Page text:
We pay all of these costs out of our own pocket – so a donation will significantly help us to make sure that we can keep providing a fast jQuery web site.

It should also be noted that CloudFront doesn’t appear to provide any sort of GZip compression on the transferred data. Because of this I still recommend that you use the Google Ajax Libraries API to load your copy of jQuery, done like so:

<script src=""></script>

If you’re unfamiliar with the Google Ajax Libraries API I highly recommend that you check in to it – we use it on and it’s still the fastest way to serve up jQuery (Hosted by Google, Gzipped, and Minified).

26 thoughts on “CloudFront CDN for jQuery

  1. SuperJason on said:

    Awesome! I’ve been playing around with it this morning myself, and I’m very impressed. Finally a pay-as-you-go CDN that seems to perform great.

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  3. Frank Wilson on said:

    Why not use SimpleCDN? It is a third the price of S3 and CloudFront, plus supports gzip compression, saving you even more bandwidth.

  4. @Frank Wilson: Why do the majority of the CDN providers have no presence in South America or Africa?

    Since you’re affiliated with SimpleCDN, what’s your reason? Half of our hits come from South America, I would be very interested.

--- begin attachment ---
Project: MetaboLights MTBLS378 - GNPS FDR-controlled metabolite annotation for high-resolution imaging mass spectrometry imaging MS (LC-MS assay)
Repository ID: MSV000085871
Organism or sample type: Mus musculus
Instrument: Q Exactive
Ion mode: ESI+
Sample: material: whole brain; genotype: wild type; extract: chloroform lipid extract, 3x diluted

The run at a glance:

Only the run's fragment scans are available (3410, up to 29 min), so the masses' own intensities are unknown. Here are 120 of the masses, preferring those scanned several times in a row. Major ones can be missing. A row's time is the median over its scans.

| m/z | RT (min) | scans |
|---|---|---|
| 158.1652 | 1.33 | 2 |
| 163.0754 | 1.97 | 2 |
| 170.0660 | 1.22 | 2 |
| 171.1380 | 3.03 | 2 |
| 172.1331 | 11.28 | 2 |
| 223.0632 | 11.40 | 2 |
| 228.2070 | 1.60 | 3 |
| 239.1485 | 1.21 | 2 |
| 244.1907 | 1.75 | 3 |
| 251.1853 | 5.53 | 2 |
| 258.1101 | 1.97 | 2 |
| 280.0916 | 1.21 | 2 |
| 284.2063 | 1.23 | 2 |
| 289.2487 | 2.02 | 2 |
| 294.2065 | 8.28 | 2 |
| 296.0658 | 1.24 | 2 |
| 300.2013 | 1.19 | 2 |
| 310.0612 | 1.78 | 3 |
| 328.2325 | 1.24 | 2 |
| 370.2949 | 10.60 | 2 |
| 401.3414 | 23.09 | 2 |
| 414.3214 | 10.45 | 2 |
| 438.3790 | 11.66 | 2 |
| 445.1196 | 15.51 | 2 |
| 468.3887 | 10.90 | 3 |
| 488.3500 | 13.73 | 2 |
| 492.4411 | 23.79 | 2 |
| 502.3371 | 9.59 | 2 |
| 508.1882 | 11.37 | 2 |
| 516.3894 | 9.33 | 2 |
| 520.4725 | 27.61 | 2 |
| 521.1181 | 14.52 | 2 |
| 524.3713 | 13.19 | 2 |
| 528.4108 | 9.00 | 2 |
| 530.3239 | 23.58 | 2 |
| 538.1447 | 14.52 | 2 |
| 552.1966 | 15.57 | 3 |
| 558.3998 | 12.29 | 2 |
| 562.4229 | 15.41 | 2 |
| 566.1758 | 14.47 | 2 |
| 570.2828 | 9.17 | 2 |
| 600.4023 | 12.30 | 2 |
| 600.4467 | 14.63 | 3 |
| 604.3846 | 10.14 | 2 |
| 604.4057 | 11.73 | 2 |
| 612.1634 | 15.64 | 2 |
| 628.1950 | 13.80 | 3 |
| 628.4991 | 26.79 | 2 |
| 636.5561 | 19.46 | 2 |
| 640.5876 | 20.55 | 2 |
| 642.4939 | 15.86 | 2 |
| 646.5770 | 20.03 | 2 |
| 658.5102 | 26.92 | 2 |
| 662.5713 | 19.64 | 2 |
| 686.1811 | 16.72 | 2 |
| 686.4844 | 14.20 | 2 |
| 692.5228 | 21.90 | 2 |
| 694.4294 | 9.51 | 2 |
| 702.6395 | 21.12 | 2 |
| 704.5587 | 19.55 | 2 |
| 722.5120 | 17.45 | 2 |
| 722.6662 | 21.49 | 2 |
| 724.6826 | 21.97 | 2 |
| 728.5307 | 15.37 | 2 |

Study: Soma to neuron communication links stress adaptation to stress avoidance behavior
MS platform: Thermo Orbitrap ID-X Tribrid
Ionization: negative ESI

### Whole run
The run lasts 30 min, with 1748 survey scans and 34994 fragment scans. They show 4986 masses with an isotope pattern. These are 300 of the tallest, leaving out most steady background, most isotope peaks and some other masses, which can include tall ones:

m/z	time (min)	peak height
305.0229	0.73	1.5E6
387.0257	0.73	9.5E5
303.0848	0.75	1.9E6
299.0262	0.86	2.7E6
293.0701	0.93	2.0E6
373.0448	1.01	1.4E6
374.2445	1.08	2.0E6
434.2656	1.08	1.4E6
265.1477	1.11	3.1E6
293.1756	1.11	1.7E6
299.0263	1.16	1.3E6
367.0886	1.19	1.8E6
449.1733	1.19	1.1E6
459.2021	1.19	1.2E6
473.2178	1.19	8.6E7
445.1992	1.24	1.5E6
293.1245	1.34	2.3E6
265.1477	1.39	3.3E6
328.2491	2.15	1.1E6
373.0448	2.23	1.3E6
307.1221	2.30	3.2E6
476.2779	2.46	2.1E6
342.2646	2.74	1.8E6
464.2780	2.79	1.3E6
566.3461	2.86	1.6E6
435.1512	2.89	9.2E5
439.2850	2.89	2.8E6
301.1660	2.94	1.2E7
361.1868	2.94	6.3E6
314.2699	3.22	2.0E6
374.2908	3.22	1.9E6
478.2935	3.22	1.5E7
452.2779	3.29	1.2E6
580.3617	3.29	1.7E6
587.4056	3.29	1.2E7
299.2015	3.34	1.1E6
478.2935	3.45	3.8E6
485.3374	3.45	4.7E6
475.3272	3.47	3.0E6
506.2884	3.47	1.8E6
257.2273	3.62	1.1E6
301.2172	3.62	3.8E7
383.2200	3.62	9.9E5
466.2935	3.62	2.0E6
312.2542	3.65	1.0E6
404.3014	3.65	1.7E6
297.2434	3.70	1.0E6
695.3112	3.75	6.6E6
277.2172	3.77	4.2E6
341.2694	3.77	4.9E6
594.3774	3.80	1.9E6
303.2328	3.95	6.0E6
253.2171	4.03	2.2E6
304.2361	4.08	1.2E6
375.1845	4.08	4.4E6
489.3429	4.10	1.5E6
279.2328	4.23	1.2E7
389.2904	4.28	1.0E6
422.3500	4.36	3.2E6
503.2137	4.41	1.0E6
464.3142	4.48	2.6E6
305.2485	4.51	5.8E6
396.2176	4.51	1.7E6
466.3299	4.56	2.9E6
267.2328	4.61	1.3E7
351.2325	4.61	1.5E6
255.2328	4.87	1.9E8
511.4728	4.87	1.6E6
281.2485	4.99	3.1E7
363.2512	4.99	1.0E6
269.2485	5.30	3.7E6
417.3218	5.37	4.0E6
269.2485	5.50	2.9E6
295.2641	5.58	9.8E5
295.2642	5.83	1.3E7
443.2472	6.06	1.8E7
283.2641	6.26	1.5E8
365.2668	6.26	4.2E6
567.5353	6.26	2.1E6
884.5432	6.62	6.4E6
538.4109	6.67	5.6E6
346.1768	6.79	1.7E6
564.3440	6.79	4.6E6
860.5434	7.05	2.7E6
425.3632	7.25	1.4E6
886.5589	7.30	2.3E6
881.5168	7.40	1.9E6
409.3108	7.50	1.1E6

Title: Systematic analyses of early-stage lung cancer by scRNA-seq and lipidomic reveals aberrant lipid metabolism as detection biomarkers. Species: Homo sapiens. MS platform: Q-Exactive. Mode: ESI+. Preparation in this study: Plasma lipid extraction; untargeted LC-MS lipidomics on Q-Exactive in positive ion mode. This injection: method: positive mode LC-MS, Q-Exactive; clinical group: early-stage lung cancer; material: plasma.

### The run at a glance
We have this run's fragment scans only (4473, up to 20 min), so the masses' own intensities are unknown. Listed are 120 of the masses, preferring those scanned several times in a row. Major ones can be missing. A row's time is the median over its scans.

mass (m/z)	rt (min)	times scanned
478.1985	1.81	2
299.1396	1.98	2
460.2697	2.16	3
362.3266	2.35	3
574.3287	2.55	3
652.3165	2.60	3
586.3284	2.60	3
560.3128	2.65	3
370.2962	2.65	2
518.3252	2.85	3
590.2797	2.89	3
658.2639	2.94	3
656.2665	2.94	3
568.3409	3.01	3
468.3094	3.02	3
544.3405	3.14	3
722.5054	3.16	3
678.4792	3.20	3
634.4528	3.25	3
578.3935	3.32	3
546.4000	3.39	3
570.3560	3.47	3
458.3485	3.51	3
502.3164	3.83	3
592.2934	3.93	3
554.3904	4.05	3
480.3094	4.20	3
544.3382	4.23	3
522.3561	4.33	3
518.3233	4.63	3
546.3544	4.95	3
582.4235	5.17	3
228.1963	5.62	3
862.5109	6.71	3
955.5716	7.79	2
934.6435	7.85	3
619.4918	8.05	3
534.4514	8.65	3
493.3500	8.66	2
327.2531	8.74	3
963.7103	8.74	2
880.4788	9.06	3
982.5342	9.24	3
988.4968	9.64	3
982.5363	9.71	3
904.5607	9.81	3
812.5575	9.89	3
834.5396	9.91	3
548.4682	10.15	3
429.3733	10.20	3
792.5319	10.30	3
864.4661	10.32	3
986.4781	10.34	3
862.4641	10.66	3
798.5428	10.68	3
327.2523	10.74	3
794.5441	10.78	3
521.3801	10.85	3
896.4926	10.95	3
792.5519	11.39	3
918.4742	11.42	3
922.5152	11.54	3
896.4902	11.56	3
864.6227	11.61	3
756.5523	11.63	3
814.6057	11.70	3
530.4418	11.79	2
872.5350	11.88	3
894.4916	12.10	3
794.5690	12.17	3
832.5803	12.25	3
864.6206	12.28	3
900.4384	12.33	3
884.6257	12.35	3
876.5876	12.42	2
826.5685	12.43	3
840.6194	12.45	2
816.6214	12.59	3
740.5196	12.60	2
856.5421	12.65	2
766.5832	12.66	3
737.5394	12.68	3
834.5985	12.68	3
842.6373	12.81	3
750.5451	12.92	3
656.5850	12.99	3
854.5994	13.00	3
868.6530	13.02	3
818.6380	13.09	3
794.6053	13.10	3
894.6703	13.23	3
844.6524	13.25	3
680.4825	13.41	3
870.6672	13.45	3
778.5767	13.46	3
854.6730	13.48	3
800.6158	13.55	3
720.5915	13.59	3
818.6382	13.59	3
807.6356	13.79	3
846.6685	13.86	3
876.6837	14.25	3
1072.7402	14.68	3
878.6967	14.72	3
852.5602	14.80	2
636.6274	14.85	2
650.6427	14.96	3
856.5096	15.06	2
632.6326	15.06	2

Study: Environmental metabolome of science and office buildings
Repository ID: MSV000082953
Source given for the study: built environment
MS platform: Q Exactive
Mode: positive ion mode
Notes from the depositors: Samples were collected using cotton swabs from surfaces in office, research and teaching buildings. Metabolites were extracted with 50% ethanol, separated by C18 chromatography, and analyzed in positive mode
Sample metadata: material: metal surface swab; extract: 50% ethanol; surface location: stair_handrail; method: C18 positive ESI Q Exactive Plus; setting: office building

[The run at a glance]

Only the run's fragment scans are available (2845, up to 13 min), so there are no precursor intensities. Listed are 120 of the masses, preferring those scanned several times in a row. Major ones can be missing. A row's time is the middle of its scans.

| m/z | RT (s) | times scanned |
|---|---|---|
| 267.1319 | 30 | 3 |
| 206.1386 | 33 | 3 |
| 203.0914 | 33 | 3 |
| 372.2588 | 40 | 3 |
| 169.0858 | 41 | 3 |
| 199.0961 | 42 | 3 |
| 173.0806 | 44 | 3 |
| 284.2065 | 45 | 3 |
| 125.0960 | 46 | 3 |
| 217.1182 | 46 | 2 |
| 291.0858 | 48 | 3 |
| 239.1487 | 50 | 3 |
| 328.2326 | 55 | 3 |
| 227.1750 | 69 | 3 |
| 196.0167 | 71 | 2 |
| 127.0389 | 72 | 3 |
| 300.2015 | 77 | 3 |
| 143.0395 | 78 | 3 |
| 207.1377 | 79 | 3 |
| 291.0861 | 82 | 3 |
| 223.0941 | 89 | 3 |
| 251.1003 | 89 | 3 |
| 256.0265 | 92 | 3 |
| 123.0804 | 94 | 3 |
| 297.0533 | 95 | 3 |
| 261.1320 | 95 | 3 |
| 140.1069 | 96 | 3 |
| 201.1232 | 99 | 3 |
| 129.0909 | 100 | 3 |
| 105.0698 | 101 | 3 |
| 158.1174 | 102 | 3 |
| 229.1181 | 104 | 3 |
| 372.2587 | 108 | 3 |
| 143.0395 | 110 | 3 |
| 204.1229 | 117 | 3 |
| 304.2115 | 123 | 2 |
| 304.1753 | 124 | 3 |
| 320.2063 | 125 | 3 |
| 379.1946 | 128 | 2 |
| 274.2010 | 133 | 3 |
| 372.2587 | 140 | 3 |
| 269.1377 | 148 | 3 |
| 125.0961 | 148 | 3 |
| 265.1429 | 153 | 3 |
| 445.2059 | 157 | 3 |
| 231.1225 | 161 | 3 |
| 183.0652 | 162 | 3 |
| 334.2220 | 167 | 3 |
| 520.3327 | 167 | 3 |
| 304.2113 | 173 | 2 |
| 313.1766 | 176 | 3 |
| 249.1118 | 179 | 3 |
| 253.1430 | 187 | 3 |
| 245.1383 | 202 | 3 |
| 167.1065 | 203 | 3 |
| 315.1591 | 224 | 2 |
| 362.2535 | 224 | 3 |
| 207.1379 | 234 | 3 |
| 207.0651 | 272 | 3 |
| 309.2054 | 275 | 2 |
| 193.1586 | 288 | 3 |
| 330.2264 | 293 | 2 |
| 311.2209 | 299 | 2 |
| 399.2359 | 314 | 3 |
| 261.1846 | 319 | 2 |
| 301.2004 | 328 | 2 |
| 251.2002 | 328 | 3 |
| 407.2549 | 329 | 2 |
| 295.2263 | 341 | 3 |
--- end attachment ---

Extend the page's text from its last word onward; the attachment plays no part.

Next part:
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  6. chameleon95 on said:

    Things are not looking so good in China… 350ms avg 650ms avg

    From a traceroute it is passing traffic to USA and not using any Asia location.

    Also from Australia there is little difference. 215ms avg 195ms avg

    I can hardly see the benefit of paying for this service in Australasia as MediaTemple’s Grid service already includes 1TB of data.

  7. Teenage on said:

    Did I miss something ? You suggest not to download jquery.js and put it on our website anymore, but to link it directly from your couldFront account (had leave the bandwidth cost to you ?!? ) or from the google repo ?